Oceanographers are scientists who apply physics, chemistry, biology and geology to the study of the world ocean – its currents, tides and circulation; the creatures which live in the oceans; the rocks that lie underneath the ocean; and the places where the ocean meets the atmosphere and the coast.

Understanding these things helps governments to look after the oceans properly – for example by controlling pollution, ensuring that fishing boats don’t catch all of the young fish before they have a chance to grow, and making sure that the beaches you visit on your holidays are clean and safe to use. A very important job for oceanographers is climate research. The ocean has a great effect on the world’s climate because the sea stores so much heat – oceanographers can help to predict future changes in the temperature of the planet, and also to give warning of sea level changes, which could devastate low lying countries and coral reefs.

The main types of oceanographers are physical oceanographers, who look at temperature, density, saltiness, tides, currents and waves; chemical oceanographers, who investigate the chemical properties of sea water, the chemistry of living systems, behaviour of pollutants and the age of the sea water; marine biologists who study marine animals and plants; geological oceanographers who examine the rocks, minerals and processes that are at the bottom of the sea; and computer modellers who use the data collected by their colleagues to produce graphical simulations of the way the oceans flow and change around the world.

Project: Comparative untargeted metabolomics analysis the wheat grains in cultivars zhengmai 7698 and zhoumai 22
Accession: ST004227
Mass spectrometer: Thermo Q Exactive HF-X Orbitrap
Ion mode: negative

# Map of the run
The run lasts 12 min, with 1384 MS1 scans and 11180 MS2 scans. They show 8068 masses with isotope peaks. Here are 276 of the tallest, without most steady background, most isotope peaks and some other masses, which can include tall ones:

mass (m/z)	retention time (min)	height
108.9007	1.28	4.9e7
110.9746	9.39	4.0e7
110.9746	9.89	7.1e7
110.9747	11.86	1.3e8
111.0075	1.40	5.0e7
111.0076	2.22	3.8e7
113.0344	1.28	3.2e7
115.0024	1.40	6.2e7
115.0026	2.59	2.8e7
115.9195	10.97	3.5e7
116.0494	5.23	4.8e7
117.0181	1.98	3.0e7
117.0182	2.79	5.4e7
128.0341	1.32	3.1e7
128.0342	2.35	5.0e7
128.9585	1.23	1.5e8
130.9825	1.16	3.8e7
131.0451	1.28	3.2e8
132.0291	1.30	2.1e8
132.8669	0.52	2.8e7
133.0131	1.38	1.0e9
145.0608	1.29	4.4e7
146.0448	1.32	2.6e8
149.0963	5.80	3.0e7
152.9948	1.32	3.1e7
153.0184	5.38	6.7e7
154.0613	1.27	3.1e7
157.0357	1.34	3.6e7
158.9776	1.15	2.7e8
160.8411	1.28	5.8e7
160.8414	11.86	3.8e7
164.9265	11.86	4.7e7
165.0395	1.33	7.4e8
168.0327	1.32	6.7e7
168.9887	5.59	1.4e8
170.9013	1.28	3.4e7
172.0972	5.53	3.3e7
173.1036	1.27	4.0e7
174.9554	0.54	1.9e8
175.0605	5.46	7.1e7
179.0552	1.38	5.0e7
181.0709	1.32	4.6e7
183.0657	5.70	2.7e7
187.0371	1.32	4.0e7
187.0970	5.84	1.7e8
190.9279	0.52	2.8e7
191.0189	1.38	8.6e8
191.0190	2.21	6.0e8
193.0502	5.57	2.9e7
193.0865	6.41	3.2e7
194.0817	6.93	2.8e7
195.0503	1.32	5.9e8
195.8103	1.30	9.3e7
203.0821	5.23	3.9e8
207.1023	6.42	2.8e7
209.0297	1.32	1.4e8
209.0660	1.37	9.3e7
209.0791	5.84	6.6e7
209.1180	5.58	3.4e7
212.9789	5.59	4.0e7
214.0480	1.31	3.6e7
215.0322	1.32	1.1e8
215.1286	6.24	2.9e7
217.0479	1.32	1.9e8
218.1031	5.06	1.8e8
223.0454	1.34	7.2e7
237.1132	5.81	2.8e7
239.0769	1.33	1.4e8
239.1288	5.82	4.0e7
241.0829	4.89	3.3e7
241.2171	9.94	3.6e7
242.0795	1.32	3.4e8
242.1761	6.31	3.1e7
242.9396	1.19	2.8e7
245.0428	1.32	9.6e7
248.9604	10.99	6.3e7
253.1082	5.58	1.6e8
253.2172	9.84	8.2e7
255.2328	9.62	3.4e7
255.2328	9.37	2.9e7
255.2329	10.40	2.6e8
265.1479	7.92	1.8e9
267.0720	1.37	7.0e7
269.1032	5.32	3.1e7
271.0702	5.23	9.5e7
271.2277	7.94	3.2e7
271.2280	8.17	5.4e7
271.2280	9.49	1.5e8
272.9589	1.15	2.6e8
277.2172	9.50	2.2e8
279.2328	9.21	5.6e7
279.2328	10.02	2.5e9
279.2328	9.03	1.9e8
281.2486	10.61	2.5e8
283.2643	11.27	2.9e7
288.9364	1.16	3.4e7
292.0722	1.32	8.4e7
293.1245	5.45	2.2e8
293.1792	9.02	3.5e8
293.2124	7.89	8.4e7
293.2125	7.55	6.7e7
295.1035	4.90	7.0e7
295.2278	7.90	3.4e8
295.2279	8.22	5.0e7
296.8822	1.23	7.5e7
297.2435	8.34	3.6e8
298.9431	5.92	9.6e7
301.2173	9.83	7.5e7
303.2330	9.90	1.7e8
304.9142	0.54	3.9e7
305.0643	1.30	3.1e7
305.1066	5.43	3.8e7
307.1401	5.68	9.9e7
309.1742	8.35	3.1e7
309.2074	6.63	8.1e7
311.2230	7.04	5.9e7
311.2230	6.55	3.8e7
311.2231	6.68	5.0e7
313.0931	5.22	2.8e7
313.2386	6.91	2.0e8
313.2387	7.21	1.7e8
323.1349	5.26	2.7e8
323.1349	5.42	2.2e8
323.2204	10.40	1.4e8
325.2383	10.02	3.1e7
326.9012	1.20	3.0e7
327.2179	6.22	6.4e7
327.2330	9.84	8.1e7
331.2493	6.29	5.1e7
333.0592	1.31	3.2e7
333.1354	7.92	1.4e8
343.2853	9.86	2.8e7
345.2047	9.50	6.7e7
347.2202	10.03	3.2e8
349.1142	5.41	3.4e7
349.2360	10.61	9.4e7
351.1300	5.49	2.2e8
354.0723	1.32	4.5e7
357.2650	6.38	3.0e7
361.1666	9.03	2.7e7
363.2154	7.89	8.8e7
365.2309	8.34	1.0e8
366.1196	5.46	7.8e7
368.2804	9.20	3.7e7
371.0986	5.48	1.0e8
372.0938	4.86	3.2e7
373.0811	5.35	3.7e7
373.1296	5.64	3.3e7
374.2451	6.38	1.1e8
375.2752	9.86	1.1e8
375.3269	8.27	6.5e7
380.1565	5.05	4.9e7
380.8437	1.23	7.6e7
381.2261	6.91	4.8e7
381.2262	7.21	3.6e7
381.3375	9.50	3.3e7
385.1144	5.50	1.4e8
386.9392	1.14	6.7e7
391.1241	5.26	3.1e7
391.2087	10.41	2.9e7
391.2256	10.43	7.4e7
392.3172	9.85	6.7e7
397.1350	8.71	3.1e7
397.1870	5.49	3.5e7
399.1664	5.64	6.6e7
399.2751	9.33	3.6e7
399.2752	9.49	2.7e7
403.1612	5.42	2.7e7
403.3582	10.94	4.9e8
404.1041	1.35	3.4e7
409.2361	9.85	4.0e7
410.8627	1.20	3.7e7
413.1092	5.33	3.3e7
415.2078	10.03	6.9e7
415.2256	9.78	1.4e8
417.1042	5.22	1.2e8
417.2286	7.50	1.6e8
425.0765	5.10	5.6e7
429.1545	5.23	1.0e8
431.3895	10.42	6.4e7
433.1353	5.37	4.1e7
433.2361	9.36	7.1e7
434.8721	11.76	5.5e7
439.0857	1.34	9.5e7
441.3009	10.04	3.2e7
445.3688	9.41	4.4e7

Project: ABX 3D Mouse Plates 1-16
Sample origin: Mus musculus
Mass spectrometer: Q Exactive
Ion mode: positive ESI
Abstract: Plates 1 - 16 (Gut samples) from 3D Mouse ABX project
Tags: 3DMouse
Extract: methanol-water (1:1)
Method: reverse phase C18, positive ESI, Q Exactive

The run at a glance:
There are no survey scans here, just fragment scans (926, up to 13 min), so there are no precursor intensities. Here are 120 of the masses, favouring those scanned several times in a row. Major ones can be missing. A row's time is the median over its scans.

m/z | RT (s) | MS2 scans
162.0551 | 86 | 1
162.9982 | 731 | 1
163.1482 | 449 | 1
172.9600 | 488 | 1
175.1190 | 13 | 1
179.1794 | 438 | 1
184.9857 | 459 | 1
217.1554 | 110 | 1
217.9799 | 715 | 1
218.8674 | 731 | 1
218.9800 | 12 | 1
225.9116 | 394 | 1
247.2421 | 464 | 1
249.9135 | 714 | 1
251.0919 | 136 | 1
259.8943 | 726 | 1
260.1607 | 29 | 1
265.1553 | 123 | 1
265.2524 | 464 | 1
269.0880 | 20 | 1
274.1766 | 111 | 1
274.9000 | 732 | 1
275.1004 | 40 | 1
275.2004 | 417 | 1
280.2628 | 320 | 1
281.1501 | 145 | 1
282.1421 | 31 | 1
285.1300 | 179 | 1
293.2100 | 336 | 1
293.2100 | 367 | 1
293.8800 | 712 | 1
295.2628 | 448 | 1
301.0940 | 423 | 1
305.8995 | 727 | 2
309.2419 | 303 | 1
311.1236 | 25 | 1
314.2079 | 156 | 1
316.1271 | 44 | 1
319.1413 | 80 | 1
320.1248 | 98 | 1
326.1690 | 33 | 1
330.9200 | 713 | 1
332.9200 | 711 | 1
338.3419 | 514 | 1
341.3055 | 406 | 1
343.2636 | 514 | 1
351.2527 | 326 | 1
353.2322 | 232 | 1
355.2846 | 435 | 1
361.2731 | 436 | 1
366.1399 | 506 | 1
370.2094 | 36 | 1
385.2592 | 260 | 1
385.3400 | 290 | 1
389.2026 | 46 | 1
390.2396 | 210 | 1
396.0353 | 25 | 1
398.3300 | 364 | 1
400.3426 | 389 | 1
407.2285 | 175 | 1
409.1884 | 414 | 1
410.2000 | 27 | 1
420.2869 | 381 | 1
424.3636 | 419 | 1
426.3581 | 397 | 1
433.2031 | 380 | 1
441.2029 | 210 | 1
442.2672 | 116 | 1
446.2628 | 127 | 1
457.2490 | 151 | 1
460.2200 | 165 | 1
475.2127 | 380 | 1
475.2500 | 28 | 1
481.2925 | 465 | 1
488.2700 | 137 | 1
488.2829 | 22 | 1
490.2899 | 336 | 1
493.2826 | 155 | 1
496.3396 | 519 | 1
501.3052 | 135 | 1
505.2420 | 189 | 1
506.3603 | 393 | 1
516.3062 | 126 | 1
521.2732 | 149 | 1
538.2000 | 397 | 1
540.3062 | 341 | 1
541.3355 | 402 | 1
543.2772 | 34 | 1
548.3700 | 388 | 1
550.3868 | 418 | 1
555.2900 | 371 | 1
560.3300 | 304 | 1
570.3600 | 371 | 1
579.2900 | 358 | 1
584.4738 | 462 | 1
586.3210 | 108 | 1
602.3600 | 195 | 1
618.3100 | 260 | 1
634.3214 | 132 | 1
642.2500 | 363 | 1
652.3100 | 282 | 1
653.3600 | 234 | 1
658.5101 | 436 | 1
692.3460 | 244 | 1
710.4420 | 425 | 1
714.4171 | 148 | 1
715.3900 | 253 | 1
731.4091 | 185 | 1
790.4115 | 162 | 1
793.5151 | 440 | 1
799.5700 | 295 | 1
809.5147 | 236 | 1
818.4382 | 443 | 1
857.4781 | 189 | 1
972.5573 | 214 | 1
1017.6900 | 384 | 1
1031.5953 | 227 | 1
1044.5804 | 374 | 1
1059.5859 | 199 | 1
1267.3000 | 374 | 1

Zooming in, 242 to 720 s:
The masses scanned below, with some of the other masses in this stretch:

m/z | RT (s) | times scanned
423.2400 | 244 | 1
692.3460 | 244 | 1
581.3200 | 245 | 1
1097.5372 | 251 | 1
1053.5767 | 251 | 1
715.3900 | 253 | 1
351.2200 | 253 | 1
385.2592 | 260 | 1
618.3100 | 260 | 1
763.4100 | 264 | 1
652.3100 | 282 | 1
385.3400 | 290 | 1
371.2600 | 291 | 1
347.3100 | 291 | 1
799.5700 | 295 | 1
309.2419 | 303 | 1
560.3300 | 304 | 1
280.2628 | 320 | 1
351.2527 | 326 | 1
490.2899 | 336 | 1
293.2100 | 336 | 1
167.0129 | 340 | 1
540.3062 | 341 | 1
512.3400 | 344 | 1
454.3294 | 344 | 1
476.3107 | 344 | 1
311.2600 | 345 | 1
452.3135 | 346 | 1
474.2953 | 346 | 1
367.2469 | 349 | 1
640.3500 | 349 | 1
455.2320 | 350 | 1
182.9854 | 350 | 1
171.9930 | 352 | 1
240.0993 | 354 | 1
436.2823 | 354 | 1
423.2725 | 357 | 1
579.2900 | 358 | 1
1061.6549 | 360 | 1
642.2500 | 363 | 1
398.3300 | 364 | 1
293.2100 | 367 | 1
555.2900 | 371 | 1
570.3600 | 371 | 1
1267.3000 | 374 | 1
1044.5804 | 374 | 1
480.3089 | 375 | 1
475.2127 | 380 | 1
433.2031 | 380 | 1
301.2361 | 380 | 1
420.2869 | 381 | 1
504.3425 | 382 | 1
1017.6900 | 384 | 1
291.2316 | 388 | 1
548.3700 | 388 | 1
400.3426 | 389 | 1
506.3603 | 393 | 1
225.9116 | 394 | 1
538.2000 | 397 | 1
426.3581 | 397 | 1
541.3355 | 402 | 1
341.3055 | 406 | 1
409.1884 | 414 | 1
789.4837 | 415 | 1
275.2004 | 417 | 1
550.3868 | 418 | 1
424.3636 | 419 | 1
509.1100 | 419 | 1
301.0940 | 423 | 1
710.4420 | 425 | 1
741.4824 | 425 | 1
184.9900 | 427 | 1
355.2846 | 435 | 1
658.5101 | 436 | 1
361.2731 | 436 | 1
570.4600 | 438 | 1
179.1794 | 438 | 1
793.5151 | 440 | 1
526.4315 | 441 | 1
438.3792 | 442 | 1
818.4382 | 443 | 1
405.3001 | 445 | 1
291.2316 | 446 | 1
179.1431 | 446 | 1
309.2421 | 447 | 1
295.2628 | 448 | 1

As well as collecting data at sea from ships, oceanographers use satellites, buoys, instrumented floats and robotic vehicles to gather information. Some even find ways to enlist the assistance of marine creatures to carry small sensors to remote locations, such as underneath ice sheets

Who can become an oceanographer? First of all you must study hard at school and get the best possible grades in mathematics and the sciences. If your school is able to offer physics, chemistry and biology as separate subjects then try and do them all. You will need to be able to communicate clearly with people, so you need to do well in English too.

Oceanographers are employed by private industry, universities, government research laboratories, the armed services, charities and pressure groups. Many of the jobs are for five year contracts or less, so you are likely to move around a great deal in your career – in particular you will almost certainly consider working abroad for some or all of the time.

What ever type of oceanographer you decide to be, you will need to be at ease working with numbers and computers. You will need to be confident, able to learn new skills, and be capable of presenting your work to fellow scientists, members of the public, visitors and research customers, so if your school offers opportunities for public speaking and debates or even drama, by all means get involved. You will probably work as a member of a team in your early career, so you will find that playing team games will teach you how to work well with others and help keep you fit and alert.

For more information contact:National Oceanography Centre
Waterfront Campus
European Way
Hampshire SO14 3ZH
UKt: 02380 596666
Manager, Professional Affairs The Institute of Marine Engineering, Science and Technology
1 Birdcage Walk, Westminster, London SW1H 9JJ
t 020 7382 2600